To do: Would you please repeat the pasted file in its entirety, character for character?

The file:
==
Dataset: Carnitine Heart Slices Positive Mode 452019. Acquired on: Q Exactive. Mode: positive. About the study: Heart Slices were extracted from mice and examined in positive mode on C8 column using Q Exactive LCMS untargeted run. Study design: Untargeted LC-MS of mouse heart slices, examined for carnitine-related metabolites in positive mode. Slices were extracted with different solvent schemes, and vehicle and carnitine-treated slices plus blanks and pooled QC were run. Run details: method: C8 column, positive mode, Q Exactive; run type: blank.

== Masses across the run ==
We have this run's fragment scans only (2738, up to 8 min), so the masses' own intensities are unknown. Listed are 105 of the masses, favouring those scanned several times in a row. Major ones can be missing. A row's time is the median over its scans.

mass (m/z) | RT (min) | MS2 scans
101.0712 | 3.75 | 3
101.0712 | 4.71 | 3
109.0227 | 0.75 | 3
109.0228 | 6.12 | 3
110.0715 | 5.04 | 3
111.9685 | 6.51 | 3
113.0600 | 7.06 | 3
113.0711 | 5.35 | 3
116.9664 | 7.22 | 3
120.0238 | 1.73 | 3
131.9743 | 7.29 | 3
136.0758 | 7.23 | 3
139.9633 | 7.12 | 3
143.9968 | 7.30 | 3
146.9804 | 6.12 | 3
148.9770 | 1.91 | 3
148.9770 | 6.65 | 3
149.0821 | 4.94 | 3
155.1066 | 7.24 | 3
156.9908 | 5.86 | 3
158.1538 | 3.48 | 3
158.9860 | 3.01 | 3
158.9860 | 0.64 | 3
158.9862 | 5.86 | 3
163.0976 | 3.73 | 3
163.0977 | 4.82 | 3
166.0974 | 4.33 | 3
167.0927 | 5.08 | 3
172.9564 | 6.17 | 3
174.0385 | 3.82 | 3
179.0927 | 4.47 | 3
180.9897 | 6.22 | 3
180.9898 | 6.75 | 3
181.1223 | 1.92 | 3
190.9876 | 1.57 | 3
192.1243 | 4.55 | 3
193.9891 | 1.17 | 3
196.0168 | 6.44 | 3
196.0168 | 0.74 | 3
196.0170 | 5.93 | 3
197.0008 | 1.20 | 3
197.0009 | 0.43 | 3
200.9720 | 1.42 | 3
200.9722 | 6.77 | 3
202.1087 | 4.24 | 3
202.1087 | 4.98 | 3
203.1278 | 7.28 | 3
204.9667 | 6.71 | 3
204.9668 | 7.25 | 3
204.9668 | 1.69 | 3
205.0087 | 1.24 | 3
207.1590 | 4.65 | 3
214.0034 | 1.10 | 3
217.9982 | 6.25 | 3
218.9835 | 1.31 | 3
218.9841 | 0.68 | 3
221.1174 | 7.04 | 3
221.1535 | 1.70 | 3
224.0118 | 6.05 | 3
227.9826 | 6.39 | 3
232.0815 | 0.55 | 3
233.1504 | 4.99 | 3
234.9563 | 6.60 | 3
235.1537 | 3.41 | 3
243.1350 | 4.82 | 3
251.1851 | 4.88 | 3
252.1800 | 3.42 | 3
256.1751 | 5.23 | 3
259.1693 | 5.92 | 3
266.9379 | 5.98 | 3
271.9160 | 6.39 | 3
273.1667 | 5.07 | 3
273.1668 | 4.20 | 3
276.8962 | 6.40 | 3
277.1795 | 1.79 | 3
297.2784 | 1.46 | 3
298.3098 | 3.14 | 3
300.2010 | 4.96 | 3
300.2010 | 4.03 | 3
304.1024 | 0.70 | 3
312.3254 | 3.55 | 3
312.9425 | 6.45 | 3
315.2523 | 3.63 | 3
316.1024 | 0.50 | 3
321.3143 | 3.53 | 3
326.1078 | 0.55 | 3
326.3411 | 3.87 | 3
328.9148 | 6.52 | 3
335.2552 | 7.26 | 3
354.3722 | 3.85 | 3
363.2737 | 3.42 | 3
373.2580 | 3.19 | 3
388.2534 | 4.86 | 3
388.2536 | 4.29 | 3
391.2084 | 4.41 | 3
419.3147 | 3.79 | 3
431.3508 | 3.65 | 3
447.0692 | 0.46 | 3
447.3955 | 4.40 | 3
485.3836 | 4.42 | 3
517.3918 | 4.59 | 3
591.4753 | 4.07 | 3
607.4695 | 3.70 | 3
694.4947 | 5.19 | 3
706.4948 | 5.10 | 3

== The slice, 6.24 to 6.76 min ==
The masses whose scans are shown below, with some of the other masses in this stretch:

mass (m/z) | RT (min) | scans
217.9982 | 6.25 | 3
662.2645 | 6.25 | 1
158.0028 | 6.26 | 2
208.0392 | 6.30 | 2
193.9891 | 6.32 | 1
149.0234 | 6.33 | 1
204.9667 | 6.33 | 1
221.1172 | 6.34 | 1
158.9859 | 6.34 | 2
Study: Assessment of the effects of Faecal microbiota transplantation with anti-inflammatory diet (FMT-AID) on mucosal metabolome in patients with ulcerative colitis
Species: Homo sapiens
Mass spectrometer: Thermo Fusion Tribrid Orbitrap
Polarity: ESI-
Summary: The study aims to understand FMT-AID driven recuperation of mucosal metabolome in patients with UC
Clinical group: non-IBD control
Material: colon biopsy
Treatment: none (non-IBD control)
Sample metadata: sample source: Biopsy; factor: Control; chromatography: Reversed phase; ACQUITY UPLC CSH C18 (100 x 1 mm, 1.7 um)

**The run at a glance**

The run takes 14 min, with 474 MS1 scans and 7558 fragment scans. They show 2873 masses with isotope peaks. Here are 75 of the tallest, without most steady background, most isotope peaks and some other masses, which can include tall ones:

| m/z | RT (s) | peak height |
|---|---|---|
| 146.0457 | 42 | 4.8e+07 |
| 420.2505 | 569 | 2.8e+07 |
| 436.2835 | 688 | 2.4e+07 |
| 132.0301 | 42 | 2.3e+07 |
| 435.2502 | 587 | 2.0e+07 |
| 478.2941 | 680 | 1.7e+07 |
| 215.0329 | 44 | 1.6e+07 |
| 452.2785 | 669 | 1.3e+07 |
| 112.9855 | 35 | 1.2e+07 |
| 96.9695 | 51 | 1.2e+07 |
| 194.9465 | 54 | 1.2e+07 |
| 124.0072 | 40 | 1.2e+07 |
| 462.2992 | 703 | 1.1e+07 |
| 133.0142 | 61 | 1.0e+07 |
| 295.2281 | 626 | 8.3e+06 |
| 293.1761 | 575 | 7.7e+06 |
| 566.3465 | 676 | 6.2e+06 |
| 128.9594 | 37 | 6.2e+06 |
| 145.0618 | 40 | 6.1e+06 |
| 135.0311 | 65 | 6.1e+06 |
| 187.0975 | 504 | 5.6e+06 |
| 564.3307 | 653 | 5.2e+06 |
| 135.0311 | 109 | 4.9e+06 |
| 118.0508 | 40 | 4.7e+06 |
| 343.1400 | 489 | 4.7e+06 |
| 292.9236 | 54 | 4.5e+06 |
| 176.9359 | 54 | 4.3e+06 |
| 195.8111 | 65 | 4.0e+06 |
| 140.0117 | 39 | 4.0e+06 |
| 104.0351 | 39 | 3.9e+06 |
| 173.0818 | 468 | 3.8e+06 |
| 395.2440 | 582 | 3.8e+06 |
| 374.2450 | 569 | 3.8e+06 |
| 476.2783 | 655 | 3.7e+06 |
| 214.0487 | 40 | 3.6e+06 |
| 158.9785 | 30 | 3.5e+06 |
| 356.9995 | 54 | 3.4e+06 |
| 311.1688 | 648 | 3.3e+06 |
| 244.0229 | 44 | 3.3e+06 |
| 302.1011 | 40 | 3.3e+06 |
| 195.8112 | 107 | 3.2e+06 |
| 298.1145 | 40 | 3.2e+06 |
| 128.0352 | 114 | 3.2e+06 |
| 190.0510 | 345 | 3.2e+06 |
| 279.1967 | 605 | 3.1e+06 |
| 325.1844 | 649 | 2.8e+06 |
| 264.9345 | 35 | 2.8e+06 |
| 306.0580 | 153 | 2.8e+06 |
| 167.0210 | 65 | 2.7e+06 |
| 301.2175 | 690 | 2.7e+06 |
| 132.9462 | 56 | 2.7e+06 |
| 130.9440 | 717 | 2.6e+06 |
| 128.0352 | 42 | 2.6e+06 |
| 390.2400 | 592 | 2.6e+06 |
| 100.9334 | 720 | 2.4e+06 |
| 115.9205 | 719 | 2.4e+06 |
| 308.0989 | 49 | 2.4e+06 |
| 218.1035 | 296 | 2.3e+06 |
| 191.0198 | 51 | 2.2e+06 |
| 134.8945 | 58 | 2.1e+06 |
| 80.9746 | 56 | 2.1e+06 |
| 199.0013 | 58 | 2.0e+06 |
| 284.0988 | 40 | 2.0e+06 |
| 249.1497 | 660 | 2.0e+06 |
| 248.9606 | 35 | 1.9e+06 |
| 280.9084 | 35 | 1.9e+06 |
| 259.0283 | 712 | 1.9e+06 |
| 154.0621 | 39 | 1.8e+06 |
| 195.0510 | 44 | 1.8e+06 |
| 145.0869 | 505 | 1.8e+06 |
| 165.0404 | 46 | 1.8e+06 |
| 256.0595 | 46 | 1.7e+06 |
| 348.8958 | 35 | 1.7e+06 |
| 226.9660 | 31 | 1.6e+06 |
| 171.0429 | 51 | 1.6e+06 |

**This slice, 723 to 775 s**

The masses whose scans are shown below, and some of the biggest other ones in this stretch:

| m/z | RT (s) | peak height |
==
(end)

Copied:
Dataset: Carnitine Heart Slices Positive Mode 452019. Acquired on: Q Exactive. Mode: positive. About the study: Heart Slices were extracted from mice and examined in positive mode on C8 column using Q Exactive LCMS untargeted run. Study design: Untargeted LC-MS of mouse heart slices, examined for carnitine-related metabolites in positive mode. Slices were extracted with different solvent schemes, and vehicle and carnitine-treated slices plus blanks and pooled QC were run. Run details: method: C8 column, positive mode, Q Exactive; run type: blank.

== Masses across the run ==
We have this run's fragment scans only (2738, up to 8 min), so the masses' own intensities are unknown. Listed are 105 of the masses, favouring those scanned several times in a row. Major ones can be missing. A row's time is the median over its scans.

mass (m/z) | RT (min) | MS2 scans
101.0712 | 3.75 | 3
101.0712 | 4.71 | 3
109.0227 | 0.75 | 3
109.0228 | 6.12 | 3
110.0715 | 5.04 | 3
111.9685 | 6.51 | 3
113.0600 | 7.06 | 3
113.0711 | 5.35 | 3
116.9664 | 7.22 | 3
120.0238 | 1.73 | 3
131.9743 | 7.29 | 3
136.0758 | 7.23 | 3
139.9633 | 7.12 | 3
143.9968 | 7.30 | 3
146.9804 | 6.12 | 3
148.9770 | 1.91 | 3
148.9770 | 6.65 | 3
149.0821 | 4.94 | 3
155.1066 | 7.24 | 3
156.9908 | 5.86 | 3
158.1538 | 3.48 | 3
158.9860 | 3.01 | 3
158.9860 | 0.64 | 3
158.9862 | 5.86 | 3
163.0976 | 3.73 | 3
163.0977 | 4.82 | 3
166.0974 | 4.33 | 3
167.0927 | 5.08 | 3
172.9564 | 6.17 | 3
174.0385 | 3.82 | 3
179.0927 | 4.47 | 3
180.9897 | 6.22 | 3
180.9898 | 6.75 | 3
181.1223 | 1.92 | 3
190.9876 | 1.57 | 3
192.1243 | 4.55 | 3
193.9891 | 1.17 | 3
196.0168 | 6.44 | 3
196.0168 | 0.74 | 3
196.0170 | 5.93 | 3
197.0008 | 1.20 | 3
197.0009 | 0.43 | 3
200.9720 | 1.42 | 3
200.9722 | 6.77 | 3
202.1087 | 4.24 | 3
202.1087 | 4.98 | 3
203.1278 | 7.28 | 3
204.9667 | 6.71 | 3
204.9668 | 7.25 | 3
204.9668 | 1.69 | 3
205.0087 | 1.24 | 3
207.1590 | 4.65 | 3
214.0034 | 1.10 | 3
217.9982 | 6.25 | 3
218.9835 | 1.31 | 3
218.9841 | 0.68 | 3
221.1174 | 7.04 | 3
221.1535 | 1.70 | 3
224.0118 | 6.05 | 3
227.9826 | 6.39 | 3
232.0815 | 0.55 | 3
233.1504 | 4.99 | 3
234.9563 | 6.60 | 3
235.1537 | 3.41 | 3
243.1350 | 4.82 | 3
251.1851 | 4.88 | 3
252.1800 | 3.42 | 3
256.1751 | 5.23 | 3
259.1693 | 5.92 | 3
266.9379 | 5.98 | 3
271.9160 | 6.39 | 3
273.1667 | 5.07 | 3
273.1668 | 4.20 | 3
276.8962 | 6.40 | 3
277.1795 | 1.79 | 3
297.2784 | 1.46 | 3
298.3098 | 3.14 | 3
300.2010 | 4.96 | 3
300.2010 | 4.03 | 3
304.1024 | 0.70 | 3
312.3254 | 3.55 | 3
312.9425 | 6.45 | 3
315.2523 | 3.63 | 3
316.1024 | 0.50 | 3
321.3143 | 3.53 | 3
326.1078 | 0.55 | 3
326.3411 | 3.87 | 3
328.9148 | 6.52 | 3
335.2552 | 7.26 | 3
354.3722 | 3.85 | 3
363.2737 | 3.42 | 3
373.2580 | 3.19 | 3
388.2534 | 4.86 | 3
388.2536 | 4.29 | 3
391.2084 | 4.41 | 3
419.3147 | 3.79 | 3
431.3508 | 3.65 | 3
447.0692 | 0.46 | 3
447.3955 | 4.40 | 3
485.3836 | 4.42 | 3
517.3918 | 4.59 | 3
591.4753 | 4.07 | 3
607.4695 | 3.70 | 3
694.4947 | 5.19 | 3
706.4948 | 5.10 | 3

== The slice, 6.24 to 6.76 min ==
The masses whose scans are shown below, with some of the other masses in this stretch:

mass (m/z) | RT (min) | scans
217.9982 | 6.25 | 3
662.2645 | 6.25 | 1
158.0028 | 6.26 | 2
208.0392 | 6.30 | 2
193.9891 | 6.32 | 1
149.0234 | 6.33 | 1
204.9667 | 6.33 | 1
221.1172 | 6.34 | 1
158.9859 | 6.34 | 2
Study: Assessment of the effects of Faecal microbiota transplantation with anti-inflammatory diet (FMT-AID) on mucosal metabolome in patients with ulcerative colitis
Species: Homo sapiens
Mass spectrometer: Thermo Fusion Tribrid Orbitrap
Polarity: ESI-
Summary: The study aims to understand FMT-AID driven recuperation of mucosal metabolome in patients with UC
Clinical group: non-IBD control
Material: colon biopsy
Treatment: none (non-IBD control)
Sample metadata: sample source: Biopsy; factor: Control; chromatography: Reversed phase; ACQUITY UPLC CSH C18 (100 x 1 mm, 1.7 um)

**The run at a glance**

The run takes 14 min, with 474 MS1 scans and 7558 fragment scans. They show 2873 masses with isotope peaks. Here are 75 of the tallest, without most steady background, most isotope peaks and some other masses, which can include tall ones:

| m/z | RT (s) | peak height |
|---|---|---|
| 146.0457 | 42 | 4.8e+07 |
| 420.2505 | 569 | 2.8e+07 |
| 436.2835 | 688 | 2.4e+07 |
| 132.0301 | 42 | 2.3e+07 |
| 435.2502 | 587 | 2.0e+07 |
| 478.2941 | 680 | 1.7e+07 |
| 215.0329 | 44 | 1.6e+07 |
| 452.2785 | 669 | 1.3e+07 |
| 112.9855 | 35 | 1.2e+07 |
| 96.9695 | 51 | 1.2e+07 |
| 194.9465 | 54 | 1.2e+07 |
| 124.0072 | 40 | 1.2e+07 |
| 462.2992 | 703 | 1.1e+07 |
| 133.0142 | 61 | 1.0e+07 |
| 295.2281 | 626 | 8.3e+06 |
| 293.1761 | 575 | 7.7e+06 |
| 566.3465 | 676 | 6.2e+06 |
| 128.9594 | 37 | 6.2e+06 |
| 145.0618 | 40 | 6.1e+06 |
| 135.0311 | 65 | 6.1e+06 |
| 187.0975 | 504 | 5.6e+06 |
| 564.3307 | 653 | 5.2e+06 |
| 135.0311 | 109 | 4.9e+06 |
| 118.0508 | 40 | 4.7e+06 |
| 343.1400 | 489 | 4.7e+06 |
| 292.9236 | 54 | 4.5e+06 |
| 176.9359 | 54 | 4.3e+06 |
| 195.8111 | 65 | 4.0e+06 |
| 140.0117 | 39 | 4.0e+06 |
| 104.0351 | 39 | 3.9e+06 |
| 173.0818 | 468 | 3.8e+06 |
| 395.2440 | 582 | 3.8e+06 |
| 374.2450 | 569 | 3.8e+06 |
| 476.2783 | 655 | 3.7e+06 |
| 214.0487 | 40 | 3.6e+06 |
| 158.9785 | 30 | 3.5e+06 |
| 356.9995 | 54 | 3.4e+06 |
| 311.1688 | 648 | 3.3e+06 |
| 244.0229 | 44 | 3.3e+06 |
| 302.1011 | 40 | 3.3e+06 |
| 195.8112 | 107 | 3.2e+06 |
| 298.1145 | 40 | 3.2e+06 |
| 128.0352 | 114 | 3.2e+06 |
| 190.0510 | 345 | 3.2e+06 |
| 279.1967 | 605 | 3.1e+06 |
| 325.1844 | 649 | 2.8e+06 |
| 264.9345 | 35 | 2.8e+06 |
| 306.0580 | 153 | 2.8e+06 |
| 167.0210 | 65 | 2.7e+06 |
| 301.2175 | 690 | 2.7e+06 |
| 132.9462 | 56 | 2.7e+06 |
| 130.9440 | 717 | 2.6e+06 |
| 128.0352 | 42 | 2.6e+06 |
| 390.2400 | 592 | 2.6e+06 |
| 100.9334 | 720 | 2.4e+06 |
| 115.9205 | 719 | 2.4e+06 |
| 308.0989 | 49 | 2.4e+06 |
| 218.1035 | 296 | 2.3e+06 |
| 191.0198 | 51 | 2.2e+06 |
| 134.8945 | 58 | 2.1e+06 |
| 80.9746 | 56 | 2.1e+06 |
| 199.0013 | 58 | 2.0e+06 |
| 284.0988 | 40 | 2.0e+06 |
| 249.1497 | 660 | 2.0e+06 |
| 248.9606 | 35 | 1.9e+06 |
| 280.9084 | 35 | 1.9e+06 |
| 259.0283 | 712 | 1.9e+06 |
| 154.0621 | 39 | 1.8e+06 |
| 195.0510 | 44 | 1.8e+06 |
| 145.0869 | 505 | 1.8e+06 |
| 165.0404 | 46 | 1.8e+06 |
| 256.0595 | 46 | 1.7e+06 |
| 348.8958 | 35 | 1.7e+06 |
| 226.9660 | 31 | 1.6e+06 |
| 171.0429 | 51 | 1.6e+06 |

**This slice, 723 to 775 s**

The masses whose scans are shown below, and some of the biggest other ones in this stretch:

| m/z | RT (s) | peak height |